The Hyundai i20 is a Ford Fiesta rival. Interestingly, the regular i20 is offered only as a mild hybrid: a 1.0-litre turbocharged petrol engine, boosted by a 48-volt battery for a total power output of 100hp.
It’s a five-door hatchback that benefits from Hyundai’s five-year/unlimited-mileage warranty and decent equipment as standard. This includes alloy wheels, leather steering wheel/gear knob, heated mirrors, Bluetooth, air conditioning and an 8-inch touchscreen with smartphone integration on the entry-level model – an attractive-looking offer for the price.
So does the mild hybrid engine deliver, and is there anything to watch out for? Our lab tests and road driving assessments cover all bases. Read our Hyundai i20 review.
BMW 4 Series Coupé, £37,646
The October 2020 launch of the latest BMW 4 Series brought in a bold front grille that’s becoming a hallmark of the modern BMW range.
The 4 Series prioritises style, being the two-door sweeping coupé roofline variant of the 3 Series saloon, which is one of the most important models in BMW’s range (and was saved from the giant grille treatment).
Compared to the saloon, the 4 Series is also more performance-oriented, with a lower centre of gravity. It’s also 13cm longer compared with the previous 4 Series model.
Three diesel and three petrol engines are available. The diesels and the range-topping 374hp M440i xDrive six-cylinder petrol engine feature mild hybrid technology, which adds a small boost of electric power.
We’ve tested the M440i xDrive mild hybrid petrol model – find out it delivers in our BMW 4 Series review.
Mercedes-Benz E-Class Estate, £40,917
In terms of large premium cars, the Mercedes-Benz E-Class Estate is the polar opposite of the BMW 4 Series Coupé.
The E-Class Estate is a five-seater promising plenty of space for the family. It too was updated in 2020, four years after its launch, with a design that’s also in stark contrast to the 4 Series Coupé. Mercedes’ update has brought in much softer exterior styling, as well as a new steering wheel and revised engine range – apart from performance models, the range was exclusively diesels.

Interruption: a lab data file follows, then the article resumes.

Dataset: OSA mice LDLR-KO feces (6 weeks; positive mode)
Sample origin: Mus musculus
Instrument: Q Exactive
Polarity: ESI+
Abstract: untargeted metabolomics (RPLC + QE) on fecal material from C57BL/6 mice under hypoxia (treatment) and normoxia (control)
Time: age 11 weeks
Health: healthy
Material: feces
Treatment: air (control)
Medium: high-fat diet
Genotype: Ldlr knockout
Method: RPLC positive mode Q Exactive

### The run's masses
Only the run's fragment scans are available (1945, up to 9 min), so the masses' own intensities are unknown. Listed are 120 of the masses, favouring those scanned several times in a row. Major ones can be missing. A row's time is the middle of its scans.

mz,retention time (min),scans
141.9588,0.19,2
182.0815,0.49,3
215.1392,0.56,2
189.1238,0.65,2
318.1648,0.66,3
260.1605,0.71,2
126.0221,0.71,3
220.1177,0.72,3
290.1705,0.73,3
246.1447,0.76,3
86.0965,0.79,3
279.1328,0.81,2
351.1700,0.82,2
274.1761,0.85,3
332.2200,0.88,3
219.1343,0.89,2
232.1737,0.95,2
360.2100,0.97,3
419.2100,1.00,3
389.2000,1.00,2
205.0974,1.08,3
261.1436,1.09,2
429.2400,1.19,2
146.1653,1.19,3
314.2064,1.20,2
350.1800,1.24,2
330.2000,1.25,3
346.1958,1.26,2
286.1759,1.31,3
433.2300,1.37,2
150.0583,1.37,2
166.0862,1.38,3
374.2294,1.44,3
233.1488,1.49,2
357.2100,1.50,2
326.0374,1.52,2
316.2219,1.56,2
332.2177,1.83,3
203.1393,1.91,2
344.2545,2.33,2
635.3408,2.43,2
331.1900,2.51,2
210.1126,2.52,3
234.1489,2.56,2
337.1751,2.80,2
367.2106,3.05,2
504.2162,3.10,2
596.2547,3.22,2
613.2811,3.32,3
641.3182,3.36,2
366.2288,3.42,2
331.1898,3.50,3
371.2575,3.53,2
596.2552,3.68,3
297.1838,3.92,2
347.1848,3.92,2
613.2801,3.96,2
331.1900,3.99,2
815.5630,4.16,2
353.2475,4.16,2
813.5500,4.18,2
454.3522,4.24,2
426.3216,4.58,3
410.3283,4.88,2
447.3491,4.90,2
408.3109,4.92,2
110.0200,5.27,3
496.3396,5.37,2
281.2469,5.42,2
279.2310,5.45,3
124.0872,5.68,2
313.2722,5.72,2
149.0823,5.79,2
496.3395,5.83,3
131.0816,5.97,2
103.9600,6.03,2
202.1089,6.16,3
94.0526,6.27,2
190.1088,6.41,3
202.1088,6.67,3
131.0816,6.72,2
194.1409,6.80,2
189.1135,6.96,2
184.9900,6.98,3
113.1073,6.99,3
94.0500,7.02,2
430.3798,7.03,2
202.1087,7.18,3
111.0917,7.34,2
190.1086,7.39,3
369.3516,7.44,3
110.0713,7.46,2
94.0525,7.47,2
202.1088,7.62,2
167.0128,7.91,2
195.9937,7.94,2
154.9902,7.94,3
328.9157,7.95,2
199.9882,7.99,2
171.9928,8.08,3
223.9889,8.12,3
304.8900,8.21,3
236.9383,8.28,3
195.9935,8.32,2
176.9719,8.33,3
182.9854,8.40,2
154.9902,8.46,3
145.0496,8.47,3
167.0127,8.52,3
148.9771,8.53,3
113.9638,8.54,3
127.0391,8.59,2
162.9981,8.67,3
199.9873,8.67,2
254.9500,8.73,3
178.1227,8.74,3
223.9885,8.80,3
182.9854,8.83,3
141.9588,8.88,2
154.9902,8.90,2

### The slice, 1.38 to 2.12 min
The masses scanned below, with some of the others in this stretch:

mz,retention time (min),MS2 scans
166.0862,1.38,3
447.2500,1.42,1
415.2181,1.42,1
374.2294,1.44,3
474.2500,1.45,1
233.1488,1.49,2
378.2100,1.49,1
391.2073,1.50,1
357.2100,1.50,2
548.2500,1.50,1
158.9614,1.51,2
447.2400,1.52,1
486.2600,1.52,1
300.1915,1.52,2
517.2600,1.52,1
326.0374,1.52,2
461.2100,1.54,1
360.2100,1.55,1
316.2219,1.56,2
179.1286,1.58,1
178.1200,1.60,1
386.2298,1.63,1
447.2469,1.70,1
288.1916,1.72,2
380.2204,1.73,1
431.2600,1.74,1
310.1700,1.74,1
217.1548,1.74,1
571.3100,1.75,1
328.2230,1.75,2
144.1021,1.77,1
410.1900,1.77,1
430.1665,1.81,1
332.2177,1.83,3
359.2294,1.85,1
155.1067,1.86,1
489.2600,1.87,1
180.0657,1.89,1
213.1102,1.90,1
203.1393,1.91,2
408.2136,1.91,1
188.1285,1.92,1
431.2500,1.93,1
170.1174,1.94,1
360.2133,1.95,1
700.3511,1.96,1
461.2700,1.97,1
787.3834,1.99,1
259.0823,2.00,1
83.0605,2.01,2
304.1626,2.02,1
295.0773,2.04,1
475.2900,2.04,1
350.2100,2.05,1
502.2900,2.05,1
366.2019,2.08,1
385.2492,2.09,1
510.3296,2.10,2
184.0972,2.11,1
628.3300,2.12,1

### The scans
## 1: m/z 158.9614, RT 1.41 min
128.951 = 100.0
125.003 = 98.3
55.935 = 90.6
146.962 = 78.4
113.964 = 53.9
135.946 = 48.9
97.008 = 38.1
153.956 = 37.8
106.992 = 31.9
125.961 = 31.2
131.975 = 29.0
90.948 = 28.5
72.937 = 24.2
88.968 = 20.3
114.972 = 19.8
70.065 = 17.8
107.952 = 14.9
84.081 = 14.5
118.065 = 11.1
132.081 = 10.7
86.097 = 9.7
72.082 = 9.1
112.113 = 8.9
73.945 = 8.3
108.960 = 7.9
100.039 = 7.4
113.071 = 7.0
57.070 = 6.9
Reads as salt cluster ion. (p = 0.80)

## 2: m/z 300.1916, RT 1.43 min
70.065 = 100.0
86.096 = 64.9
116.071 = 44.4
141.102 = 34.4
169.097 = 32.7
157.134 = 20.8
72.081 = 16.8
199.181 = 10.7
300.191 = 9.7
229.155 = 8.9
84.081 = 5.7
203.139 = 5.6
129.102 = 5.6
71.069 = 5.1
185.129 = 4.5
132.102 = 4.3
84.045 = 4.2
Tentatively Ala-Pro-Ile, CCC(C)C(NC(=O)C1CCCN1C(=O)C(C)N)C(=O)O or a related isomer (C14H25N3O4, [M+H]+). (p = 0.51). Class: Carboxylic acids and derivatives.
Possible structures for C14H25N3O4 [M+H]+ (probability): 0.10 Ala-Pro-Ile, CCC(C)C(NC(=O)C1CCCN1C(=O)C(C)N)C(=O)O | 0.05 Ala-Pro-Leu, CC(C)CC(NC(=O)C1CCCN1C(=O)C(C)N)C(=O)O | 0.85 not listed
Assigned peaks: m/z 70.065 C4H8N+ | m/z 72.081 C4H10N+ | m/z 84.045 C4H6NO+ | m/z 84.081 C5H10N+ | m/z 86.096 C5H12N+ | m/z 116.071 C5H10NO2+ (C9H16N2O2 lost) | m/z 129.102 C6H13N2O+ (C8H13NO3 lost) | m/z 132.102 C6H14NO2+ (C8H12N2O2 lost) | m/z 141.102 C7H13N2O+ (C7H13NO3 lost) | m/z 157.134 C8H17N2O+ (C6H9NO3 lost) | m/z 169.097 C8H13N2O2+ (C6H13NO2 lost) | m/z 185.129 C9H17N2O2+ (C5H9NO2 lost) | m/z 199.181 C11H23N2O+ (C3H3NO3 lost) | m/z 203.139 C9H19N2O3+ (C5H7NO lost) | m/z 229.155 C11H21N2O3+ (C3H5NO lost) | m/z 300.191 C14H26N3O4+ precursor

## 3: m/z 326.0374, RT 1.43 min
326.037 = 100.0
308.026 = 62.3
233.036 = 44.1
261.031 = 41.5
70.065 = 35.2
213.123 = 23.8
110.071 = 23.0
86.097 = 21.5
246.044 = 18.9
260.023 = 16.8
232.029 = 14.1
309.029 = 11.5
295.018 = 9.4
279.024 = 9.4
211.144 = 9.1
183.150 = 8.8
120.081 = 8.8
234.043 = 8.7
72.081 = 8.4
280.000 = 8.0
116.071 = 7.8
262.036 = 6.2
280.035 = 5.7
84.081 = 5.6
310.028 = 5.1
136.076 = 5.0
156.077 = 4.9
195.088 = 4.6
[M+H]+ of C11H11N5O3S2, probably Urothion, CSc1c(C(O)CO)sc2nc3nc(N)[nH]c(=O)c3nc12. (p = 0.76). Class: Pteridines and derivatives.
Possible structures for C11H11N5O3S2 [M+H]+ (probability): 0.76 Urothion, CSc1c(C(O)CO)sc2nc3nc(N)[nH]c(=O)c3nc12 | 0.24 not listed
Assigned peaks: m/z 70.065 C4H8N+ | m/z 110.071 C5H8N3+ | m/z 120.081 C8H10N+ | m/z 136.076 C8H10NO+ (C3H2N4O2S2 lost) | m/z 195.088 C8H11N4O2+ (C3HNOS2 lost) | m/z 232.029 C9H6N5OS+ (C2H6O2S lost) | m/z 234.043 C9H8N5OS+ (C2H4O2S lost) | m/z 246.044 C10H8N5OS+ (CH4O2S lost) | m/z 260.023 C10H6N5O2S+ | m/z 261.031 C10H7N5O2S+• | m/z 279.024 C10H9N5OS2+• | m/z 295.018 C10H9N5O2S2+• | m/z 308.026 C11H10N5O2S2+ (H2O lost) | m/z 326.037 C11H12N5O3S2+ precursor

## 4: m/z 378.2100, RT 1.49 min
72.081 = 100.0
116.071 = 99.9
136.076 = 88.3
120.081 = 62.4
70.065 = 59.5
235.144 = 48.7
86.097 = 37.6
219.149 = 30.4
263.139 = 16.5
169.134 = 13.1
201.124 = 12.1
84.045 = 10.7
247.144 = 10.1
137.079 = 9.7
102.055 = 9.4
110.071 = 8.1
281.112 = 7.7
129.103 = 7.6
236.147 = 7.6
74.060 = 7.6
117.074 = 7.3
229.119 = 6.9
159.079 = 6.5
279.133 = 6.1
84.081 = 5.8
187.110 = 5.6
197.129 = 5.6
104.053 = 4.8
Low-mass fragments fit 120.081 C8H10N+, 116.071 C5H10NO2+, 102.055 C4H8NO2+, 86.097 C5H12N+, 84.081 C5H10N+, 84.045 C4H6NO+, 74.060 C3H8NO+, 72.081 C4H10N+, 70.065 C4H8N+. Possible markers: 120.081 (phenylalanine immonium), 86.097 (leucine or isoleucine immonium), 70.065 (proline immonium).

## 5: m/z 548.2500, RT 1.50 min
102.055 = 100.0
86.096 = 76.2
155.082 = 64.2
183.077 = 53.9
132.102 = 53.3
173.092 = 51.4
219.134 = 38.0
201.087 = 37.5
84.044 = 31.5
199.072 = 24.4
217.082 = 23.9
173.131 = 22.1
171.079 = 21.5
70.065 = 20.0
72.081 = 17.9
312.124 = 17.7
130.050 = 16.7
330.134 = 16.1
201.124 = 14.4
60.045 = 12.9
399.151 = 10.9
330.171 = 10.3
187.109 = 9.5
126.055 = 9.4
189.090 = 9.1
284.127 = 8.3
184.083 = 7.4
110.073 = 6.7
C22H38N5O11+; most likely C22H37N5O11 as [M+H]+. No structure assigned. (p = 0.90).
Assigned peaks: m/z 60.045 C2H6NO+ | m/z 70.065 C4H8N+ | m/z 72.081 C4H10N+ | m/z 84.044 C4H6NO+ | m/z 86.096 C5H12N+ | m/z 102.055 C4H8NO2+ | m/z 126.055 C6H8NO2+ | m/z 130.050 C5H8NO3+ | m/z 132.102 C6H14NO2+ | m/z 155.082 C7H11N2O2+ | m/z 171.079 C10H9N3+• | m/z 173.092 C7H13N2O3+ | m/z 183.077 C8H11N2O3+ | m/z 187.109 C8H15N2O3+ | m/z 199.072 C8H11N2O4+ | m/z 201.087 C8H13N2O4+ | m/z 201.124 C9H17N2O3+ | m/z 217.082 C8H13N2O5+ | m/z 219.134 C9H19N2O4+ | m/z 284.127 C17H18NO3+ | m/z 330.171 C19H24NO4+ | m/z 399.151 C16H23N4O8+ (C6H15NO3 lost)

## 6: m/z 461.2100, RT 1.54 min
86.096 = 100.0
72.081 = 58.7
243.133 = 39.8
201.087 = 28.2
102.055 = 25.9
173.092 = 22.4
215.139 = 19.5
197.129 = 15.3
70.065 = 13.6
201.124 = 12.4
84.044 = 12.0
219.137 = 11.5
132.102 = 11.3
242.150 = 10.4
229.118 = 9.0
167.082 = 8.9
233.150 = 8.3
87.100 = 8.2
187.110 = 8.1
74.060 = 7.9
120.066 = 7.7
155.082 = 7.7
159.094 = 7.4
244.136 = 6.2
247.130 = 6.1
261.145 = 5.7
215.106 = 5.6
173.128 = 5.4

Now there is a petrol option that kicks off the range (2.0-litre 197hp), along with three diesel engines offering 193hp, 265hp or a muscular 300hp. There are high-performance AMG petrol engines available.
There’s also an unusual plug-in hybrid version that uses a diesel engine to give excellent fuel economy around town and on longer trips.
Pique your fancy? Find out what our experts thought in our Mercedes-Benz E-Class Estate review.
Audi Q2, £23,148
This is Audi’s smallest SUV, and it was updated in 2020 following its original 2016 launch. This brought in a revised exterior styling and engine range, as well as new equipment including LED headlights as standard, an electric boot lid and an upgraded 12.3-inch touchscreen on all but the entry-level model (which has a 8.3-inch version).
Audi’s taken a traditional approach with its engines, with even the new 2020 selection restricting you to pure petrol or diesel options. The diesels are both 2.0-litre and offer either 116hp or 150hp, and the three petrol engines range in power from 110hp to 150hp and the range-topping 190hp.
Does the lack of an electrified option mean it feels left behind, or does it make little difference?
Our experts give the definitive verdict in our Audi Q2 review.